Before beginning work, it is preferable to ensure that the soil is sufficiently dry. This verification will enable you to avoid compaction or smoothing over, and thus reduce the degradation of the soil structure and soil life. To preserve your soil and work in better conditions, don’t hesitate to check the state of your land manually before starting any work there.

Hard compact earth

If the climate is too dry, your soil is as hard as stone and you have trouble separating clods of earth, in-depth decompaction is necessary before starting any work.

This will enable you to preserve your tools and make fuel savings, because soil that is too hard requires more tractive force.

If you have hard, compact earth, you can drive any sort of agricultural machinery without risk of compaction because the land is already very hard.

hard and compact soil

Deep compaction beneath the topsoil

Light and crumbly earth

When the earth is light and supple and you can squeeze the clots easily between your fingers, your soil is ideal to work with.

Crumbly structured soil

Crumbly structured soil


Nonetheless, tyre pressure should be checked to avoid excessive soil compaction and preferably use of VF tyres (ideal pressure 0.8 bar). Thanks to these low-pressure tyres, the risk of compaction is much lower, because the load is spread over a larger surface on the ground.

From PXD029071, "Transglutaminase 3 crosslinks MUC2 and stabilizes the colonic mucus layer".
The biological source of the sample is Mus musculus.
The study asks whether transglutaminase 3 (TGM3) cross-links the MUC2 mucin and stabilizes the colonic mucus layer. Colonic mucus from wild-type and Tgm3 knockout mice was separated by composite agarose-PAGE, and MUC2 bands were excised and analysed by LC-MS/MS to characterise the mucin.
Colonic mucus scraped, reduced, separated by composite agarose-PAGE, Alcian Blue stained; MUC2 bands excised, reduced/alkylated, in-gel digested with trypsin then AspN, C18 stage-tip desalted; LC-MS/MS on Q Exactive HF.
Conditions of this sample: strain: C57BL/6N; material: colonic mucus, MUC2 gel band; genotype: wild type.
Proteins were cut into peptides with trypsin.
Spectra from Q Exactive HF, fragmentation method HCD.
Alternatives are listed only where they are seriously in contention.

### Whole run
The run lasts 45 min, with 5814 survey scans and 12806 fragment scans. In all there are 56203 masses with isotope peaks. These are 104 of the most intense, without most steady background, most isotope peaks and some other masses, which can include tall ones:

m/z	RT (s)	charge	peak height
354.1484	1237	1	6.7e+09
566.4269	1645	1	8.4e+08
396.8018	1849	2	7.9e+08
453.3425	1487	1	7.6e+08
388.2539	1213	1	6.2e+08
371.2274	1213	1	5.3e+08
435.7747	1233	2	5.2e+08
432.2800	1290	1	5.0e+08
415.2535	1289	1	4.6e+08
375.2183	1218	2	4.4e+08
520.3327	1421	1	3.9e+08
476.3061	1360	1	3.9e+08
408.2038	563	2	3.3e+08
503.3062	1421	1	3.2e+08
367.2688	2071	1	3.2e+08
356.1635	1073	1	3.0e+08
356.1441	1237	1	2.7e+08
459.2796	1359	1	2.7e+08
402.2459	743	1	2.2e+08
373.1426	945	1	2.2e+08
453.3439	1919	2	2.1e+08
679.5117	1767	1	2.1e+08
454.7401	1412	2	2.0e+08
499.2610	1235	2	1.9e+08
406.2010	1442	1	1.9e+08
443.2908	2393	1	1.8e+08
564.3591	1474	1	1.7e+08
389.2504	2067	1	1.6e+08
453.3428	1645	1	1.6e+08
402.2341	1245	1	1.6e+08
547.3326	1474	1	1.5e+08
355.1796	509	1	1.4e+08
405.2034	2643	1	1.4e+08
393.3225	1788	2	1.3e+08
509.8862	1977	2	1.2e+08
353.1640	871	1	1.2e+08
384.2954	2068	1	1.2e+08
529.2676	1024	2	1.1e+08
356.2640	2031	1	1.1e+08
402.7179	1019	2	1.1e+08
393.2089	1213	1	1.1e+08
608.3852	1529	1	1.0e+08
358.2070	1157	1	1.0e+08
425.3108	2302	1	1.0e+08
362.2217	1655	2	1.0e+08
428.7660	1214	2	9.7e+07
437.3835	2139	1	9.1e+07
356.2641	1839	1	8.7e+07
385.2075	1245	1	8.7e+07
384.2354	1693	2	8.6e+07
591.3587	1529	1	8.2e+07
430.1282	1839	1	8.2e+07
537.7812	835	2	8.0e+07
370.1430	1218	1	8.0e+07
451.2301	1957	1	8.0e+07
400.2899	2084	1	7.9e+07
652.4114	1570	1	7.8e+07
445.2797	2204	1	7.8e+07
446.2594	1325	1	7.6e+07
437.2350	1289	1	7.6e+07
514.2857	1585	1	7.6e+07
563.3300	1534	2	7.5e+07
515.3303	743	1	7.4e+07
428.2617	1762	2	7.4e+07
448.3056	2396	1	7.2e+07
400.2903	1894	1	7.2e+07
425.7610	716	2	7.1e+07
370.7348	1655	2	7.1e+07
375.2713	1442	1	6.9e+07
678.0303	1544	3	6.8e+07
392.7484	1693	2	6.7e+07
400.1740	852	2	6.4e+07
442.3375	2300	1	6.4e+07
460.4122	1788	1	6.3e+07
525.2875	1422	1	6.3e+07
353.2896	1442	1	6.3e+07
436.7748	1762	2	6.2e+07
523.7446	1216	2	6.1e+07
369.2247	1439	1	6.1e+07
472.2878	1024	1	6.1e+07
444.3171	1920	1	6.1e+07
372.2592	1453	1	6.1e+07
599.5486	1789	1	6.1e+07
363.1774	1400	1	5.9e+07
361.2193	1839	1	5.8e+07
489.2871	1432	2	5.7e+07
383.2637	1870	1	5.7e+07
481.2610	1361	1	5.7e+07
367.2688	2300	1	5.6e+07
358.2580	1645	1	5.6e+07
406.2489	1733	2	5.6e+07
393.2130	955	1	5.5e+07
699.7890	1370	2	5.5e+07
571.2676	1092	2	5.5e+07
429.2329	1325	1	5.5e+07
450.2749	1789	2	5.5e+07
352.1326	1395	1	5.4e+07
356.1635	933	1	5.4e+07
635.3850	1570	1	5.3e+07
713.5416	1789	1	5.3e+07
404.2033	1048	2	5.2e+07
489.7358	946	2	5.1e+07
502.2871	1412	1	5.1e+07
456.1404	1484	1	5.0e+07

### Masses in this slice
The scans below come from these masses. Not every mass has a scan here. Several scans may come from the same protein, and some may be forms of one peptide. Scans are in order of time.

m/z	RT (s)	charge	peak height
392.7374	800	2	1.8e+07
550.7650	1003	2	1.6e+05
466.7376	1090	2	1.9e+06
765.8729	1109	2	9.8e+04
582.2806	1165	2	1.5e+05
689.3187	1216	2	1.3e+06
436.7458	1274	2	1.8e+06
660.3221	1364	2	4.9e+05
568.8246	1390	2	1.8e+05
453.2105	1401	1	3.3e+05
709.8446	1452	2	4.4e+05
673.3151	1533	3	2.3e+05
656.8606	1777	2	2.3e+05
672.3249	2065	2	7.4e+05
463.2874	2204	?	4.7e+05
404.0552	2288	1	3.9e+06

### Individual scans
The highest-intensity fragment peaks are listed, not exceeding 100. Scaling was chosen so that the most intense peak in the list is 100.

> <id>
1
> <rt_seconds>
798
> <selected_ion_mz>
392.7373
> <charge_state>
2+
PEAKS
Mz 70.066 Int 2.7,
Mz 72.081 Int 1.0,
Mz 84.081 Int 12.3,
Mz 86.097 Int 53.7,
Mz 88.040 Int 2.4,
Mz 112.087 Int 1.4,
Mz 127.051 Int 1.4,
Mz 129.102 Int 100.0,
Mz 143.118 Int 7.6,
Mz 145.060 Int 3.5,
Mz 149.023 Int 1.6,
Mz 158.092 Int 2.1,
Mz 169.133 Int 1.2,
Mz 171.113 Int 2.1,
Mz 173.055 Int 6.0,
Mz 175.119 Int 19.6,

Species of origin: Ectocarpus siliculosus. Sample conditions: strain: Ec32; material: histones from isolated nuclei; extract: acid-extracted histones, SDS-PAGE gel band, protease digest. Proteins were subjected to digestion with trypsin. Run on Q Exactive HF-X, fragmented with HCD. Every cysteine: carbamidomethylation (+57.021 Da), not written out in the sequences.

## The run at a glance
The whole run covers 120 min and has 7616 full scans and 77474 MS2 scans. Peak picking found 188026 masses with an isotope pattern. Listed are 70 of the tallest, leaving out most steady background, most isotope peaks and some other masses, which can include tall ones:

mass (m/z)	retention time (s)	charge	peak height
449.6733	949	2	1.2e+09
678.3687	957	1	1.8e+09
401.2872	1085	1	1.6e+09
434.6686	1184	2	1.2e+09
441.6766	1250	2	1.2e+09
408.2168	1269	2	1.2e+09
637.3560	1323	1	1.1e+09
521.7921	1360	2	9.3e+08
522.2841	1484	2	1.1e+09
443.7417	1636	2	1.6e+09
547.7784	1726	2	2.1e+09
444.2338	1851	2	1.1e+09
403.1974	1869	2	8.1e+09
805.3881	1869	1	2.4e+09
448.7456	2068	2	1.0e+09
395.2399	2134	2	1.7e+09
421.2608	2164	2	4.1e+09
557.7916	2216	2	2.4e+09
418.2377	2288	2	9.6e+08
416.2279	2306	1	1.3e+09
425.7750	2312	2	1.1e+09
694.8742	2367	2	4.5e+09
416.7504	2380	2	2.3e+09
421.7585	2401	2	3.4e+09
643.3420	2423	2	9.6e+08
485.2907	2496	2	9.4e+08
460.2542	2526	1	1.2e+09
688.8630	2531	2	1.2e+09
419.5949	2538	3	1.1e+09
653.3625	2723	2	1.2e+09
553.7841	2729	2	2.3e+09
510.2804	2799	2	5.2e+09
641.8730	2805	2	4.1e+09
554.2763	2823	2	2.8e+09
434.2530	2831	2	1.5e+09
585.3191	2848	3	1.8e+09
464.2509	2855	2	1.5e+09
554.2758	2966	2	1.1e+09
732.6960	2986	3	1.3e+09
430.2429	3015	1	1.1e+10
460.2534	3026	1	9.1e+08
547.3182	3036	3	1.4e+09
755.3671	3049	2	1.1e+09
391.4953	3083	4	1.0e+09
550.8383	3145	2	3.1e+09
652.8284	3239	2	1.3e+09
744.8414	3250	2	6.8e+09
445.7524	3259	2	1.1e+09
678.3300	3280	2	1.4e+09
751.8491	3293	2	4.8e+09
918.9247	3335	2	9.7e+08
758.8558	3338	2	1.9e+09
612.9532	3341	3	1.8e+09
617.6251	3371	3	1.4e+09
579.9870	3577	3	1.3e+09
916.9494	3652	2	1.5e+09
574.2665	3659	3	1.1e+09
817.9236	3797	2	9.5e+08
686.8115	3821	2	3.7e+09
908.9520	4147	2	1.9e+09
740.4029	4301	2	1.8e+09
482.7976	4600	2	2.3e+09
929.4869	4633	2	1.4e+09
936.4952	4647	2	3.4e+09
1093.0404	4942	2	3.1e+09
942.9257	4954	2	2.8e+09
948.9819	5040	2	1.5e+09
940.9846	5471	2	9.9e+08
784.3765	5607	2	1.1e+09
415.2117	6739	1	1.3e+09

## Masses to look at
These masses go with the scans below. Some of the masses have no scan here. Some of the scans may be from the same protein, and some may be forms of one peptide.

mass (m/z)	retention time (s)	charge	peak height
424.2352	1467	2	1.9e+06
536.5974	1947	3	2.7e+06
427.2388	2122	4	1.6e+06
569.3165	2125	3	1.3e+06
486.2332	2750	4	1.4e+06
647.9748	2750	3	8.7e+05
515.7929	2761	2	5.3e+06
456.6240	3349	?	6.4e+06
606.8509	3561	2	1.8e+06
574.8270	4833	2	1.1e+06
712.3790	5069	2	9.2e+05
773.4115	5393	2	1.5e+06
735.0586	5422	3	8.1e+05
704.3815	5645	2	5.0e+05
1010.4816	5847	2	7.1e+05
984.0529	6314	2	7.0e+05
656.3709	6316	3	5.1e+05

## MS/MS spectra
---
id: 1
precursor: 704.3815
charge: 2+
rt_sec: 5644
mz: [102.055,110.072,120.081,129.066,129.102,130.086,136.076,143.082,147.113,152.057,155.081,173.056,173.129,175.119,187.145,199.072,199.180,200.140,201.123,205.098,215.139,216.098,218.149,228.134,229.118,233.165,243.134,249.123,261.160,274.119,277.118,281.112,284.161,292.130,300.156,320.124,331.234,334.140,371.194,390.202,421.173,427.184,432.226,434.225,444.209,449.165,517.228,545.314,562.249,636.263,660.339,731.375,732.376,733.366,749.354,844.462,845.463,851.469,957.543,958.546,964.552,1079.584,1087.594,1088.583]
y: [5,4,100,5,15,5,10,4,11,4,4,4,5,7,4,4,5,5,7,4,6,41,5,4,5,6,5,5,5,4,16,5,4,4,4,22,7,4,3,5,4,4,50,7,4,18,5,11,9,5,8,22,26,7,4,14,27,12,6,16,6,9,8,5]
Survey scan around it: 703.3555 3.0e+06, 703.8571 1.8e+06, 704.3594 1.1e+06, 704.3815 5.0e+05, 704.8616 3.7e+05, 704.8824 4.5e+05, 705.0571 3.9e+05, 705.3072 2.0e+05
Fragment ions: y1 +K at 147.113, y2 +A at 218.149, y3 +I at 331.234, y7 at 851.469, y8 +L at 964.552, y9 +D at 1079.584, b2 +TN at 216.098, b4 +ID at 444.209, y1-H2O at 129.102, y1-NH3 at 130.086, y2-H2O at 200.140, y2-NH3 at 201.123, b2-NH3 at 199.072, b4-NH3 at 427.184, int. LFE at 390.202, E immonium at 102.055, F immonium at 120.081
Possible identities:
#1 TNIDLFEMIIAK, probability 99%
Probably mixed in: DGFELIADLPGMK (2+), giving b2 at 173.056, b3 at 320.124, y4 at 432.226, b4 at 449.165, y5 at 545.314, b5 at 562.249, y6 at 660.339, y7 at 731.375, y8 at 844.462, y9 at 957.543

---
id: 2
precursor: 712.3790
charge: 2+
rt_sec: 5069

Sticky, humid earth

When the earth is extremely soft and sticky, it is necessary to wait till it dries out sufficiently in order to avoid the risk of compaction with the slightest tyre pressure on the ground.

Whatever the type of tyre used, soil that is too wet leads to wheel slippage, which considerably increases the deterioration of the soil and the consumption of fuel. It’s better to wait until the land is fit to work on.

 

3. Using new technologies to limit soil compaction

New technologies which recommend less tilling to preserve the soil mean that the soil structure regenerates more slowly. It is therefore vital with this type of farming system to be very attentive to the risk of compaction, which will have an even greater impact.

In additional to occasional decompaction, you can turn to new technologies such as:

  • Controlled Traffic Farming: the technique consists in reducing machinery traffic by carrying out several operations per passage, with the aim of reducing soil compaction linked to the repeated passes on the land or the use of increasingly heavy agricultural machinery.
  • Strip-till: destined essentially for crops with a wide space between rows (beetroot, rape, sunflower, corn...) this process aims to prepare the fields by disturbing only the portion of the field that is to contain the seed row for soil preservation purposes. This technique is part of the minimum tillage systems and may be associated with an RTK guidance system, which allows a very precise control of vehicle traffic.